by Dr. Jack Hyles (1926-2001)

(Chapter 12 from Dr. Hyle's excellent book, Blue Denim and Lace)

"For whosoever will save his life shall lose it: and whosoever will lose his life for My sake shall find it." Matthew 16:25.

A few days ago in my study I was meditating on the above Scripture when the thought came to me that the only lasting thing one can ever get for himself comes from the leftovers when he gives to others. The strange paradox of the Christian life is that the way up is down; the way forward is backward; and the way to be served is to serve.

This is especially true concerning friendship. It is infinitely better to be a friend than to have a friend. It is better to become something than to obtain something. When one becomes a friend, he will, no doubt, have friends. (Of course, this should not be his motive, or he too will fail.) No one ever found a friend searching for a friend, but many have stumbled upon lasting friendships while being a friend. One should forget whether or not he has friends and concentrate on being the right kind of friend.

The same is true concerning happiness. No one ever charted a plan for personal happiness who found it, but millions have found happiness in the pathway of carrying out responsibilities. Oftentimes people come to my office and say, "Pastor, how can I find happiness?"

I invariably say, "Forget it. Think of the happiness of others. There are so many who have problems so much worse than you. Forget your own happiness. Seek to make others happy, and one day you will return to me and say, `Pastor, in my effort to make others happy, I suddenly, to my surprise, found that I have become happy too!'"

This same truth can be applied to peace of mind. It seems nowadays that in order for a magazine to sell, it must have an article about sex and another about peace of mind. No one can tell anyone else how to have peace of mind, and no one can set out to find peace of mind and find it. When one, however, forgets himself and becomes obsessed with the needs of others, he suddenly realizes he has peace.

Several years ago a lady came to my office stating that she was fearing an imminent nervous breakdown. I suggested that each day he do something for someone else. "Bake cookies and take them to a friend one day," I suggested. "The next day take some roses to the hospital and give a rose to each patient who has no visitor during visiting hours. The next day drop by and see a blind person. The next day take a cake to one of our deaf friends and simply write the words, `I love you,' on a card. continue this indefinitely," I said, "and see if it helps."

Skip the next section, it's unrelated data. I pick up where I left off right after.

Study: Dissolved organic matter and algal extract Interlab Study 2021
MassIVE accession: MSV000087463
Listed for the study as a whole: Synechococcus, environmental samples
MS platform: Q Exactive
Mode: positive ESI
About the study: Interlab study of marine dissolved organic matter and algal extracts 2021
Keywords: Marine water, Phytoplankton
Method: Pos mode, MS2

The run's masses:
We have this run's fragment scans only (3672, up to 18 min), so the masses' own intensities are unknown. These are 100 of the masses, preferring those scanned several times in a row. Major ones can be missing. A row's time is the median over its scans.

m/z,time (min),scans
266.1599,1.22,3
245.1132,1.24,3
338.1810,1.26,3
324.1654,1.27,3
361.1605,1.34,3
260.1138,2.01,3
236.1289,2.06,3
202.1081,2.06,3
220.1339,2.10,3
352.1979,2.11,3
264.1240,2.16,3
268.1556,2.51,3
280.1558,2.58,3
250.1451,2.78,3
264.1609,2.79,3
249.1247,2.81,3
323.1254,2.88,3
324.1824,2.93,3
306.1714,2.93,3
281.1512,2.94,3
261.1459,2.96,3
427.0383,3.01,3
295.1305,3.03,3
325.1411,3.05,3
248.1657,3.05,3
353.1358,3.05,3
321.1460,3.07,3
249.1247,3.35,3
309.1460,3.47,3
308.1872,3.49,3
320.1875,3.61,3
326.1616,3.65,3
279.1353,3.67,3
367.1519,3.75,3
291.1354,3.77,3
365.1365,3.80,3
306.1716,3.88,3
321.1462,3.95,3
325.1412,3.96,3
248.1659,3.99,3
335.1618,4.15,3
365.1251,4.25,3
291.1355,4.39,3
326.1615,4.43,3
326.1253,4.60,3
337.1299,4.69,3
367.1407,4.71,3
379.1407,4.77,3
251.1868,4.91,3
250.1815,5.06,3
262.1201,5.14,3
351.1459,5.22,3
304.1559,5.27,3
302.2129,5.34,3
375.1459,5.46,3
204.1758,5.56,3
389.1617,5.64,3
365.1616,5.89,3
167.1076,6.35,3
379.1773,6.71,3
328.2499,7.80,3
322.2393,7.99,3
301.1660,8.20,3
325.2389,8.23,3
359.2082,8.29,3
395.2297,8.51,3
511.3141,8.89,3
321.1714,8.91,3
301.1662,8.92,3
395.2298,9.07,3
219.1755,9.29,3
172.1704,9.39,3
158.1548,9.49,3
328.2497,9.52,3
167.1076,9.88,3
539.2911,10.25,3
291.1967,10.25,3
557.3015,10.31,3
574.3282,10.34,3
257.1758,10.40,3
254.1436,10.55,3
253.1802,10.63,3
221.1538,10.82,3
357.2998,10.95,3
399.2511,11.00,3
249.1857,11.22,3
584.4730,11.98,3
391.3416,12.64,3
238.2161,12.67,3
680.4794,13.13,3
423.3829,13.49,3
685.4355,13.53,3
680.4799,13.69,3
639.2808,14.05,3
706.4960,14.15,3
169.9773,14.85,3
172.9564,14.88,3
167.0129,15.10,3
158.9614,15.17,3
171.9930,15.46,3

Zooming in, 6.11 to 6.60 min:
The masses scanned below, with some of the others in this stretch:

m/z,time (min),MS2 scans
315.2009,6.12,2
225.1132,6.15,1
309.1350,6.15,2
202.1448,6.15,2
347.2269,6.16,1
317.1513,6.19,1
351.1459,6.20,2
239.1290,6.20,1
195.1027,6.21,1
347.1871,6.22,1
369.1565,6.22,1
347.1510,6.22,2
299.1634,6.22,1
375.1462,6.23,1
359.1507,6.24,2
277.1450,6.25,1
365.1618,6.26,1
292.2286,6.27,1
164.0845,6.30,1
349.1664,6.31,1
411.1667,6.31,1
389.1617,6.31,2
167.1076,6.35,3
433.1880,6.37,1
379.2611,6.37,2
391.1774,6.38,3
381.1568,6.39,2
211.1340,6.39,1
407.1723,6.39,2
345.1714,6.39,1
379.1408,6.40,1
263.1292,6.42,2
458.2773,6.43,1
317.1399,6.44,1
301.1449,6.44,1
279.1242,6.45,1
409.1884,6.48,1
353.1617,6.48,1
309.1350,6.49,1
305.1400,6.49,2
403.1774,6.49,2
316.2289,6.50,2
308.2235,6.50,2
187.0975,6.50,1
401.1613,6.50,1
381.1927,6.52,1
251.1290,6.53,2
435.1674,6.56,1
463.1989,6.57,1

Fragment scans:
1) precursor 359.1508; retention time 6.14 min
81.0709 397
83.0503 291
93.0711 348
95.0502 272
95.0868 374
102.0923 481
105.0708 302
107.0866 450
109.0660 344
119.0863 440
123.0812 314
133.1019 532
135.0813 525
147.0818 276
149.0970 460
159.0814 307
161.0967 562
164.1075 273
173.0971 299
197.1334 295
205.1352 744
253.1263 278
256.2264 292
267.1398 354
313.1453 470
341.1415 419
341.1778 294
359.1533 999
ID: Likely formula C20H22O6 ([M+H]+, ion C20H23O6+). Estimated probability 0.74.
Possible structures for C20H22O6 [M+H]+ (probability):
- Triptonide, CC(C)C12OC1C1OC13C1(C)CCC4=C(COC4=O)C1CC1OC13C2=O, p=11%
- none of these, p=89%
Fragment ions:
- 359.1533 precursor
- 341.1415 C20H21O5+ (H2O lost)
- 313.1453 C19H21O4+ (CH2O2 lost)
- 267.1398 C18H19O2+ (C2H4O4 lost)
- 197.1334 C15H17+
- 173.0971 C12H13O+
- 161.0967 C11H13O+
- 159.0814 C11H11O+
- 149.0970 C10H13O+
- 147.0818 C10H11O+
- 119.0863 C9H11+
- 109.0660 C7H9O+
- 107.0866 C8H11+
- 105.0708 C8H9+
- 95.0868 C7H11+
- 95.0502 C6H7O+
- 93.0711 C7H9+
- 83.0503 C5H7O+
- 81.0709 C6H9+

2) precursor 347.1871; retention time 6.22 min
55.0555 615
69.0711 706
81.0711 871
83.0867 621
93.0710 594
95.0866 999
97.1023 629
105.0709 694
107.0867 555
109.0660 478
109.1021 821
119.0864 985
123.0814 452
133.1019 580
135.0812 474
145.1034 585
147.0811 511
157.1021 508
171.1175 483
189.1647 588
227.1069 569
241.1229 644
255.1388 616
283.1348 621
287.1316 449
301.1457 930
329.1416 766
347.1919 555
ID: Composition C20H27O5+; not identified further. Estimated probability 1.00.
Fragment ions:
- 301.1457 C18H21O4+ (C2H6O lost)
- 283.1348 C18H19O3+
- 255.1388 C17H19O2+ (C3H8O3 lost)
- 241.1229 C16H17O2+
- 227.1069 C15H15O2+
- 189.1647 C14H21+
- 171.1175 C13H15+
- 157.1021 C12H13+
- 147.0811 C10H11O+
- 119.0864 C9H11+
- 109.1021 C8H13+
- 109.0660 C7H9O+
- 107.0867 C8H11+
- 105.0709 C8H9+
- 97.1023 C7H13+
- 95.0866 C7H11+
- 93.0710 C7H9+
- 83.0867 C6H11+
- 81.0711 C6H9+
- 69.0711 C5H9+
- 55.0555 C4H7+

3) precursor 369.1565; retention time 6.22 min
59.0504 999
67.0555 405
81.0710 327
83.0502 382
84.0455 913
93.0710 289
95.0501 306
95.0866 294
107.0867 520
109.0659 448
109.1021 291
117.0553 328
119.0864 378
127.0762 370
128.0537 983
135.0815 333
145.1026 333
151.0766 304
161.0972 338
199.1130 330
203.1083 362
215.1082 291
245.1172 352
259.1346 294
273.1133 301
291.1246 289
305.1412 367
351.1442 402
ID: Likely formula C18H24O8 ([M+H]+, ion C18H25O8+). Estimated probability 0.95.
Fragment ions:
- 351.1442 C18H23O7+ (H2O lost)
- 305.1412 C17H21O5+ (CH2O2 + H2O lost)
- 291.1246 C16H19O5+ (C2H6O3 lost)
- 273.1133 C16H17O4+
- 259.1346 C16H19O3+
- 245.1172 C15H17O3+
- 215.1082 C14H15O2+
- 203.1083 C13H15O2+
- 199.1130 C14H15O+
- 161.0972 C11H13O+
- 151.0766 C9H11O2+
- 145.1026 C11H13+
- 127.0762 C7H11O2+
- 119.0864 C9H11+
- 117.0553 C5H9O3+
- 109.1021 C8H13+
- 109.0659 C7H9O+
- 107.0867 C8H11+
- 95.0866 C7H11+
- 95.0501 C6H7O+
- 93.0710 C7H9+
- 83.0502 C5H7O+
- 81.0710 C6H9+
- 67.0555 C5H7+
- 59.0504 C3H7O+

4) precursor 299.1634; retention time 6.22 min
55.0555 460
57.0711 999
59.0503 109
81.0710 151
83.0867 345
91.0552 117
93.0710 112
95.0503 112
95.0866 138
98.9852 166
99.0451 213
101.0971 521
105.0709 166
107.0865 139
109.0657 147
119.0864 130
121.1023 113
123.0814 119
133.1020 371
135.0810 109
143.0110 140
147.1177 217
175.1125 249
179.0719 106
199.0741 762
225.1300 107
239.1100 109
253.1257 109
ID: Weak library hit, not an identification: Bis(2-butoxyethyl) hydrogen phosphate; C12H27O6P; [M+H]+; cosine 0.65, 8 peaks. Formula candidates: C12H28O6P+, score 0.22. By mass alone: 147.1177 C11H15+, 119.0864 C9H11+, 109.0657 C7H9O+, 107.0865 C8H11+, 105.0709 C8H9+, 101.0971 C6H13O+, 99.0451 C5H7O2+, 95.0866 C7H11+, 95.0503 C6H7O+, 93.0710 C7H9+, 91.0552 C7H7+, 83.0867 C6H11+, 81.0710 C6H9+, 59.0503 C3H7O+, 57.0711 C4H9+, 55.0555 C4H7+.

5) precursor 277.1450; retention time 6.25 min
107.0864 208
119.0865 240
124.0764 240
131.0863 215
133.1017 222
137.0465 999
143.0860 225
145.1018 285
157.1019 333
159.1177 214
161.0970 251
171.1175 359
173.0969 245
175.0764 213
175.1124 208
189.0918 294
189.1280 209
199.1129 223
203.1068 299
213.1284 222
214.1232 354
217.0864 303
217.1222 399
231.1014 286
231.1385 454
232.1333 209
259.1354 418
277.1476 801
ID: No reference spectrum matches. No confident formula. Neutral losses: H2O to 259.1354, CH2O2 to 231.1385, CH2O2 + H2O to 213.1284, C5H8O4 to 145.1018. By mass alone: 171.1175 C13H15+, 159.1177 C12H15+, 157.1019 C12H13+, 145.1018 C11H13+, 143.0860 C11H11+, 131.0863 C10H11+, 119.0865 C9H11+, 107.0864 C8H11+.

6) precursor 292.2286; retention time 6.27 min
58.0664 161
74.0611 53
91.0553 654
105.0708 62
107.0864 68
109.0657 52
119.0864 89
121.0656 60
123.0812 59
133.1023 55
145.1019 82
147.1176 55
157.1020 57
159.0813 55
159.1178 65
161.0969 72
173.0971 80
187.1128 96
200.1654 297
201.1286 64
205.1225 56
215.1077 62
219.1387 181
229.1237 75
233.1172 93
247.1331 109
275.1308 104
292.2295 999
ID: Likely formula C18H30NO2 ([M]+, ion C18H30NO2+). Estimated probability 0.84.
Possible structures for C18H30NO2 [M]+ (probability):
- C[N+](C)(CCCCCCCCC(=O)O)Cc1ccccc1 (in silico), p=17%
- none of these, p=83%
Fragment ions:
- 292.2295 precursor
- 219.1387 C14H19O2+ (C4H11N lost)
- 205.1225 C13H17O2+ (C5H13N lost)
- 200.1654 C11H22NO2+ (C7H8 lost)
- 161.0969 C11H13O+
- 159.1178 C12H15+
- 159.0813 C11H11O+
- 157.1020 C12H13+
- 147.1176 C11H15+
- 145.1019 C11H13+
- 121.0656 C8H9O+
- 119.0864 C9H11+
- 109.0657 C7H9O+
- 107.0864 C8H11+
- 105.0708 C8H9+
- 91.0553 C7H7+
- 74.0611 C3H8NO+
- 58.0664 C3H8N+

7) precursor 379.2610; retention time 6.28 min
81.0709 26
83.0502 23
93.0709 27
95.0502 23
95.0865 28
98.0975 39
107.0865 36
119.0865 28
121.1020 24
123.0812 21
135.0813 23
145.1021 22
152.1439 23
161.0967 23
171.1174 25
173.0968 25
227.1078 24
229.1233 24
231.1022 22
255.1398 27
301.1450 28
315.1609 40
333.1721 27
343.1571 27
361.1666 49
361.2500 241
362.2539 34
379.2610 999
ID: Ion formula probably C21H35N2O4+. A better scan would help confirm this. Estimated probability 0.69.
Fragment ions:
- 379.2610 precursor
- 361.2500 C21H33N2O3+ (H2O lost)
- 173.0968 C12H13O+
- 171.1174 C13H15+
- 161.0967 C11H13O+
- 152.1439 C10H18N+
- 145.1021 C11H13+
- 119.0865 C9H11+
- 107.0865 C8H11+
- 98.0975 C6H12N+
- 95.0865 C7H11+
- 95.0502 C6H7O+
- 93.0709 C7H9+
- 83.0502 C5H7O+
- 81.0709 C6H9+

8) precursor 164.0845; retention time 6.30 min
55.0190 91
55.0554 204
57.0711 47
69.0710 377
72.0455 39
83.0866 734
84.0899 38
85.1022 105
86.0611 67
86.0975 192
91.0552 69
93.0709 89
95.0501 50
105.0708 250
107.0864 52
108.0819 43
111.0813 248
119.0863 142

Months passed. One day I asked the lady about her proposed nervous breakdown. (It seems that most of the ladies I know are either having a nervous breakdown, just getting over one, or planning one real soon.) "How about that nervous breakdown?" I asked.

"Oh Pastor," she said, "I just got so busy doing things for other people that I had to postpone it." (She had found the answer.)

I think it was R. A. Torrey who came in one day after a preaching mission and hurriedly began preparations for another trip. He had some dirty clothes he needed to have laundered. He asked a young friend if he could take care of this for him.

"What? Do you think I am an errand boy?" said the young friend.

Another young friend stood by who overheard the conversation. "Let me do it," he exclaimed.

The young man did take care of the menial task for R. A. Torrey. His name? Oh, his name was James M. Gray, who one day became the president of Moody Bible Institute.

When we think of success or greatness, we think of giving commands and being obeyed. When we think of greatness, we think of having much. When Jesus thought of greatness, He thought of giving much. When we think of greatness, we think of being served. When Jesus thought of greatness, He thought of serving.

A poll was once conducted in the country of France to determine the greatest Frenchman who ever lived. The experts unanimously predicted, of course, that Napoleon would win by a landslide. The poll was won by a landslide all right, but not by Napoleon, but rather by none other than Louis Pasteur. Once again the servant had won over the served. The giver had won over the receiver, and he who lost his life had found it.

Let us remember that the only thing one can ever obtain for himself comes from the leftovers after he gives to others.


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